Addendum_Forthcoming:

Worgen:

The reason its seen as contentious is primarily because of the Daughters of the Confederacy. They put a ton of effort into text books, statues and media campaigns to rebrand the south and the confederacy in general. If not to make them the good guys, at least to make them sympathetic. Like the plucky rebels trying to fight the faceless and evil north.

Yeah, but even then it's not as if being a 'rebel' is automatically bad.I mean, you reserve that critique for the reasons of rebelling. I have a feeling a lot of the complaints might stem from the idea whether they are actually seen historically as 'U.S. soldiers' ... which they provably weren't, they were rebels.

Err, what I meant was they put a lot of effort into re-branding it as the 'War of Northern Aggression' and that it was a fight for states rights and they were the real freedom fighters. Heroically fighting against the bully north who was trying to destroy their way of life. They are a big reason why we have so many confederate monuments all over the place.

BreakfastMan:
RIP to an american hero, McCain's brain tumor. He was the real troops.

Dank. Very dank

Silentpony:

BreakfastMan:
RIP to an american hero, McCain's brain tumor. He was the real troops.

Dank. Very dank

It's pretty unfortunate that Meghan McCain will probably take his seat. And that John McCain's legacy of devastating imperial war will endure long after he passes.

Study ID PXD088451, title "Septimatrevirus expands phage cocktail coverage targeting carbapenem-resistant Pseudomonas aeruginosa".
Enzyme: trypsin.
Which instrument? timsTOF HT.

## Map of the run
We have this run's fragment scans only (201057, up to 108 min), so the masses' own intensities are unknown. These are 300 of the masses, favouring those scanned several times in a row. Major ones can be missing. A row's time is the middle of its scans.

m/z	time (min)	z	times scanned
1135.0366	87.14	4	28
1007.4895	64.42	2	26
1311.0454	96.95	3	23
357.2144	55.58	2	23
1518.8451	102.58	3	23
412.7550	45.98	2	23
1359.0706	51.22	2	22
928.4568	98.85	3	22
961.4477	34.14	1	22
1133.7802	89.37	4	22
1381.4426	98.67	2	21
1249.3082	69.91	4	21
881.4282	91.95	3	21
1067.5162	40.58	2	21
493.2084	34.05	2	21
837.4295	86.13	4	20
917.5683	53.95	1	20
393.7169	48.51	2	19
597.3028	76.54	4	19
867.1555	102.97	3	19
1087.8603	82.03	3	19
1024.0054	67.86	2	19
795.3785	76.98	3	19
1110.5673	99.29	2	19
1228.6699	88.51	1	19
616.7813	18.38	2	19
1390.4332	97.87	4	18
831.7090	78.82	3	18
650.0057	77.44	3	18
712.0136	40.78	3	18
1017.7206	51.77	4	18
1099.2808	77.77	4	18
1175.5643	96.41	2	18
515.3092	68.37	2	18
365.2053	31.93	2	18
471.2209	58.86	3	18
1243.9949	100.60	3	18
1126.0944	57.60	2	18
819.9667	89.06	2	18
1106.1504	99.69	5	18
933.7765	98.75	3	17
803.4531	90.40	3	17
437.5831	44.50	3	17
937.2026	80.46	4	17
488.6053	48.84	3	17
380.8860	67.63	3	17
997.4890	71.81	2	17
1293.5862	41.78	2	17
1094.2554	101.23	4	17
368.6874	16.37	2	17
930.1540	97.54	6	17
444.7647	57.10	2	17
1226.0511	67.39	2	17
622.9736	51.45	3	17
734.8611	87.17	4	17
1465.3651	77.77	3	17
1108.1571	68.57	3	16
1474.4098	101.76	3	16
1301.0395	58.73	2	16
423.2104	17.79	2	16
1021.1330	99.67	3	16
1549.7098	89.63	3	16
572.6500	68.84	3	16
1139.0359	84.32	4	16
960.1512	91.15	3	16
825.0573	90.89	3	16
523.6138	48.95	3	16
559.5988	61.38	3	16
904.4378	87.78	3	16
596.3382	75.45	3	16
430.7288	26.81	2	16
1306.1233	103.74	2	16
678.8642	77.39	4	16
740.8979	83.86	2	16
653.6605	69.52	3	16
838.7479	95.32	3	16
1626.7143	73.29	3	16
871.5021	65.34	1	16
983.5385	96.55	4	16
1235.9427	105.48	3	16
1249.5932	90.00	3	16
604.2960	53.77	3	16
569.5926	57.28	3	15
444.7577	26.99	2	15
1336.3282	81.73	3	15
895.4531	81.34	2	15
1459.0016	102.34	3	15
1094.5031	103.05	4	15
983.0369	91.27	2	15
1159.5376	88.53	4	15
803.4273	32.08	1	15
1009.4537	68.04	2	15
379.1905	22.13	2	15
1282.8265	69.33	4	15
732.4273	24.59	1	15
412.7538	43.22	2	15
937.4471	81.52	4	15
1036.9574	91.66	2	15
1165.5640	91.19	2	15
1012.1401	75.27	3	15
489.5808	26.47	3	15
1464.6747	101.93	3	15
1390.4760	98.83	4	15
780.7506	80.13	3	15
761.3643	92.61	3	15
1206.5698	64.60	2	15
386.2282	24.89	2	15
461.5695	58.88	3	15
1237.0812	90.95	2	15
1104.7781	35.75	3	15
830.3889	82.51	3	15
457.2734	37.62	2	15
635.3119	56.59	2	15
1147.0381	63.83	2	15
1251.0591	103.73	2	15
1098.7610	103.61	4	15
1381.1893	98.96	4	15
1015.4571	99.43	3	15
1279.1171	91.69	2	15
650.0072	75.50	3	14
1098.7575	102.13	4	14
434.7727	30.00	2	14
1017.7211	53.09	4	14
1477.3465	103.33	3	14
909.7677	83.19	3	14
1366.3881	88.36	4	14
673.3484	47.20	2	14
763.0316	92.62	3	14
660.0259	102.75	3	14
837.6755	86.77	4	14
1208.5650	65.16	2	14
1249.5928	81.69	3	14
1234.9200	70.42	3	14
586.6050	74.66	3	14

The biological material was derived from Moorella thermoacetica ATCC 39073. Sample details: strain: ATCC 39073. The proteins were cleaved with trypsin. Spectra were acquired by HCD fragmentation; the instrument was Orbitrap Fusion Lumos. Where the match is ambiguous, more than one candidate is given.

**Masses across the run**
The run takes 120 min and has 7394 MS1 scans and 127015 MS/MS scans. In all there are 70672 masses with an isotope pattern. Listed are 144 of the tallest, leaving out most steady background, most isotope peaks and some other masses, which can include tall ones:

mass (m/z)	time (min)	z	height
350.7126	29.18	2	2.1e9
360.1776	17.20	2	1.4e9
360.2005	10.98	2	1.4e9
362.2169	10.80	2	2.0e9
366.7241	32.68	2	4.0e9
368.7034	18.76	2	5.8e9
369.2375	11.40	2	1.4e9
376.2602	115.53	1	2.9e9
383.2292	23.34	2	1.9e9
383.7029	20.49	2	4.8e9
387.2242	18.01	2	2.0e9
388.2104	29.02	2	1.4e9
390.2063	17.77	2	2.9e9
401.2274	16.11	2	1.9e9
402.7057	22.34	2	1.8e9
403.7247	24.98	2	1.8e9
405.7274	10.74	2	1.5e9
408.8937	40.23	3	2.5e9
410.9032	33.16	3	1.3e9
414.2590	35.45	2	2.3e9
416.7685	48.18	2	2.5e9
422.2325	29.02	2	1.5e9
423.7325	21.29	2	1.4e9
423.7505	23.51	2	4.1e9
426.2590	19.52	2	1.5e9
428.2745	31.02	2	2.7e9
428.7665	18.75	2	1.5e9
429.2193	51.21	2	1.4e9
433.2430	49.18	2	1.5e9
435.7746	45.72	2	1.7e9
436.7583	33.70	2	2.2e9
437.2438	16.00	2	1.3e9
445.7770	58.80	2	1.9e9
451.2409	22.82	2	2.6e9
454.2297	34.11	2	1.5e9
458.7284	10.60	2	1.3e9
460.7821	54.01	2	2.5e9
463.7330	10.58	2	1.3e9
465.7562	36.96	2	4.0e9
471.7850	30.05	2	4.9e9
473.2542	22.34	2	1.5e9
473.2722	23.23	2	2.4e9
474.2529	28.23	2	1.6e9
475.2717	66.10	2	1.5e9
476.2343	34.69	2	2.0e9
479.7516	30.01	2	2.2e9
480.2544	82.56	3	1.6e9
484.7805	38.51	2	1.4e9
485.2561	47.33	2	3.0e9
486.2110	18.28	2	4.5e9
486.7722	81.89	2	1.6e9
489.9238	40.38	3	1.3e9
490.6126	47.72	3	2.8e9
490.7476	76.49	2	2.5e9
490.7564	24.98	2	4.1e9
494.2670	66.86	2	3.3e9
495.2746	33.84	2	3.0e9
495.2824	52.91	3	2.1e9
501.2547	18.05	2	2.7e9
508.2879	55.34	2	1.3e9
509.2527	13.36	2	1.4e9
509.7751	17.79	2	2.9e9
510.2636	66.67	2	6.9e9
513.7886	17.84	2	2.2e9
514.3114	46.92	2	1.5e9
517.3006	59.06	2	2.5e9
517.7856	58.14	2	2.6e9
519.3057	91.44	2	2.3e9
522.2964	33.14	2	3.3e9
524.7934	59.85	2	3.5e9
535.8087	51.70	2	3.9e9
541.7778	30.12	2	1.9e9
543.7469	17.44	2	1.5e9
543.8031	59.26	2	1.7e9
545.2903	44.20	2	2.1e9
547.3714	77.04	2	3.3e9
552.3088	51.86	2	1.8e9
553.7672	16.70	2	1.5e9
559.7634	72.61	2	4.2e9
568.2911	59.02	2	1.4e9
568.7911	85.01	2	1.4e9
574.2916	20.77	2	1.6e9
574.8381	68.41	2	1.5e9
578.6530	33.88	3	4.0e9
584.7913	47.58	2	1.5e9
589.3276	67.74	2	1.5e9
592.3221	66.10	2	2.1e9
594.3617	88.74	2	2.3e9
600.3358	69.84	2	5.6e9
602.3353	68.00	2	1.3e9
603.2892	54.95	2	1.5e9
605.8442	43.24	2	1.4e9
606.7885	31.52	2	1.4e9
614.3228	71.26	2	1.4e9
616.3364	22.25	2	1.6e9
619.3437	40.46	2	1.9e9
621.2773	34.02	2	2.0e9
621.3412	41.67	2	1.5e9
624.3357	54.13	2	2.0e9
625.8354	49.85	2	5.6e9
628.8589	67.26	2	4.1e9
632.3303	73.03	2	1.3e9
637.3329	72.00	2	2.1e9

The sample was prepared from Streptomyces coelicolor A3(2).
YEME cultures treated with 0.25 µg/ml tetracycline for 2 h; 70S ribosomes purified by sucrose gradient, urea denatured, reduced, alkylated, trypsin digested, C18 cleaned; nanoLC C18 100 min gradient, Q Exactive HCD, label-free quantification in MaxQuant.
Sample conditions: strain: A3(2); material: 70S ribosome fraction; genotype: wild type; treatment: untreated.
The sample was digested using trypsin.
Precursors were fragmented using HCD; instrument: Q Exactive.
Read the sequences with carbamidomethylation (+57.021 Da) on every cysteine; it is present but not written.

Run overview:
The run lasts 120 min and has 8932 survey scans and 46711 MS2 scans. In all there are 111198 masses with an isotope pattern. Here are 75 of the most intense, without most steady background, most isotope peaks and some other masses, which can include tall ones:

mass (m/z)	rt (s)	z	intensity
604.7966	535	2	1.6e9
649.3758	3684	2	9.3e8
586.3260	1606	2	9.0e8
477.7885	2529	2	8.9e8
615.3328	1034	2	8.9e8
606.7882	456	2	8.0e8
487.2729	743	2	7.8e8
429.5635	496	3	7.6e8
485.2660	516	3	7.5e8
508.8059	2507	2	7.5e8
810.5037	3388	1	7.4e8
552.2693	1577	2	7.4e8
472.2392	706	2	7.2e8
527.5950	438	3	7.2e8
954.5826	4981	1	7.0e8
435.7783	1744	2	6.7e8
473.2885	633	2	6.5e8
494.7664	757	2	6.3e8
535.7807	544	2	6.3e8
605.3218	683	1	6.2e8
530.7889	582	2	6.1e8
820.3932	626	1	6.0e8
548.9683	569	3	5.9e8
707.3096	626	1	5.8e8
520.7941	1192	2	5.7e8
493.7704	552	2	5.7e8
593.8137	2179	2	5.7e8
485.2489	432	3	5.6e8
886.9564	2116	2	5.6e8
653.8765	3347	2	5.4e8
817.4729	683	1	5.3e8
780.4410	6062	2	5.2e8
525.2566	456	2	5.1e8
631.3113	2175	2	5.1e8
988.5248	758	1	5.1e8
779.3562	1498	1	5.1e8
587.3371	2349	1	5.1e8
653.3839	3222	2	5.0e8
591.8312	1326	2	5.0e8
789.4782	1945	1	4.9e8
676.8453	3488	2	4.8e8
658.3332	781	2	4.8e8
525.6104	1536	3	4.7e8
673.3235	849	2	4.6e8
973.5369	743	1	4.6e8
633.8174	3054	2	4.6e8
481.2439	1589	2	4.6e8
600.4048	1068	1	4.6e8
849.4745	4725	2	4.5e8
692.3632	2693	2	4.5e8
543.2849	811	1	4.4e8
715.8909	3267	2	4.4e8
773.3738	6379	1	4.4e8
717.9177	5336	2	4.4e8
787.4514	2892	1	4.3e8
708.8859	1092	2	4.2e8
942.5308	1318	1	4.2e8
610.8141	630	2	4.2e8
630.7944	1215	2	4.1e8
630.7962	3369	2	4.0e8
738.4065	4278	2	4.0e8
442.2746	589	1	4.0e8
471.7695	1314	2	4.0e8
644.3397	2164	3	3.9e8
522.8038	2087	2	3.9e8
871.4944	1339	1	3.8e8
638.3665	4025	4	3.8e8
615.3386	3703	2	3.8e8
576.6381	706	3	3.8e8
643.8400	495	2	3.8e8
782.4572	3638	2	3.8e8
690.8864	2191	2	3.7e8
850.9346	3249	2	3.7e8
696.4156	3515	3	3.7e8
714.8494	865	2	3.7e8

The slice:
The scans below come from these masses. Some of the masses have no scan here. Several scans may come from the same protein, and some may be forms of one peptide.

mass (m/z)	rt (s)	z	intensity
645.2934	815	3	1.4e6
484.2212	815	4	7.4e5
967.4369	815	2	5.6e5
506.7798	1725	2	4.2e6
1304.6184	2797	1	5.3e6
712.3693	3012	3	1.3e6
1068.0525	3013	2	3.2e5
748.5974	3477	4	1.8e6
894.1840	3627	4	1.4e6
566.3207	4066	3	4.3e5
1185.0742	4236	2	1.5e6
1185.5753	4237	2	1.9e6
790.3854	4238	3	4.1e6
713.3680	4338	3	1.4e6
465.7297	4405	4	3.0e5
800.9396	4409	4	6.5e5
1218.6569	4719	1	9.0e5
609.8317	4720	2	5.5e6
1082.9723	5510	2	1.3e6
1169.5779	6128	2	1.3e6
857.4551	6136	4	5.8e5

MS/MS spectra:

Seanchaidh:
SNIP

I think as a soldier and war-fighter McCain was fantastic. He is a war hero. But as a politician, as Saelune says, he was all bark no bite. It doesn't really count as being a maverick if he is simply the last Republican to vote for a Trump nominee.
And Sarah Palin was the start of the Trump-era. He helped normalize absolute batshit candidates who proudly didn't know anything, appealing to voters who proudly don't want experts.

In latest Trump Is An Awful Piece Of Shit news -

President Donald Trump nixed issuing a statement that praised the heroism and life of Sen. John McCain, telling senior aides he preferred to issue a tweet before posting one Saturday night that did not include any kind words for the late Arizona Republican.

Press secretary Sarah Huckabee Sanders, Chief of Staff John Kelly and other White House aides advocated for an official statement that gave the decorated Vietnam War POW plaudits for his military and Senate service and called him a "hero," according to current and former White House aides, who spoke on the condition of anonymity to discuss sensitive internal deliberations. The original statement was drafted before McCain died Saturday, and Sanders and others edited a final version this weekend that was ready for the president, the aides said.

But Trump told aides he wanted to post a brief tweet instead, and the statement praising McCain's life was not released.

"My deepest sympathies and respect go out to the family of Senator John McCain. Our hearts and prayers are with you!" Trump posted Saturday evening shortly after McCain's death was announced.

Sanders declined to comment Sunday afternoon.

More context in the article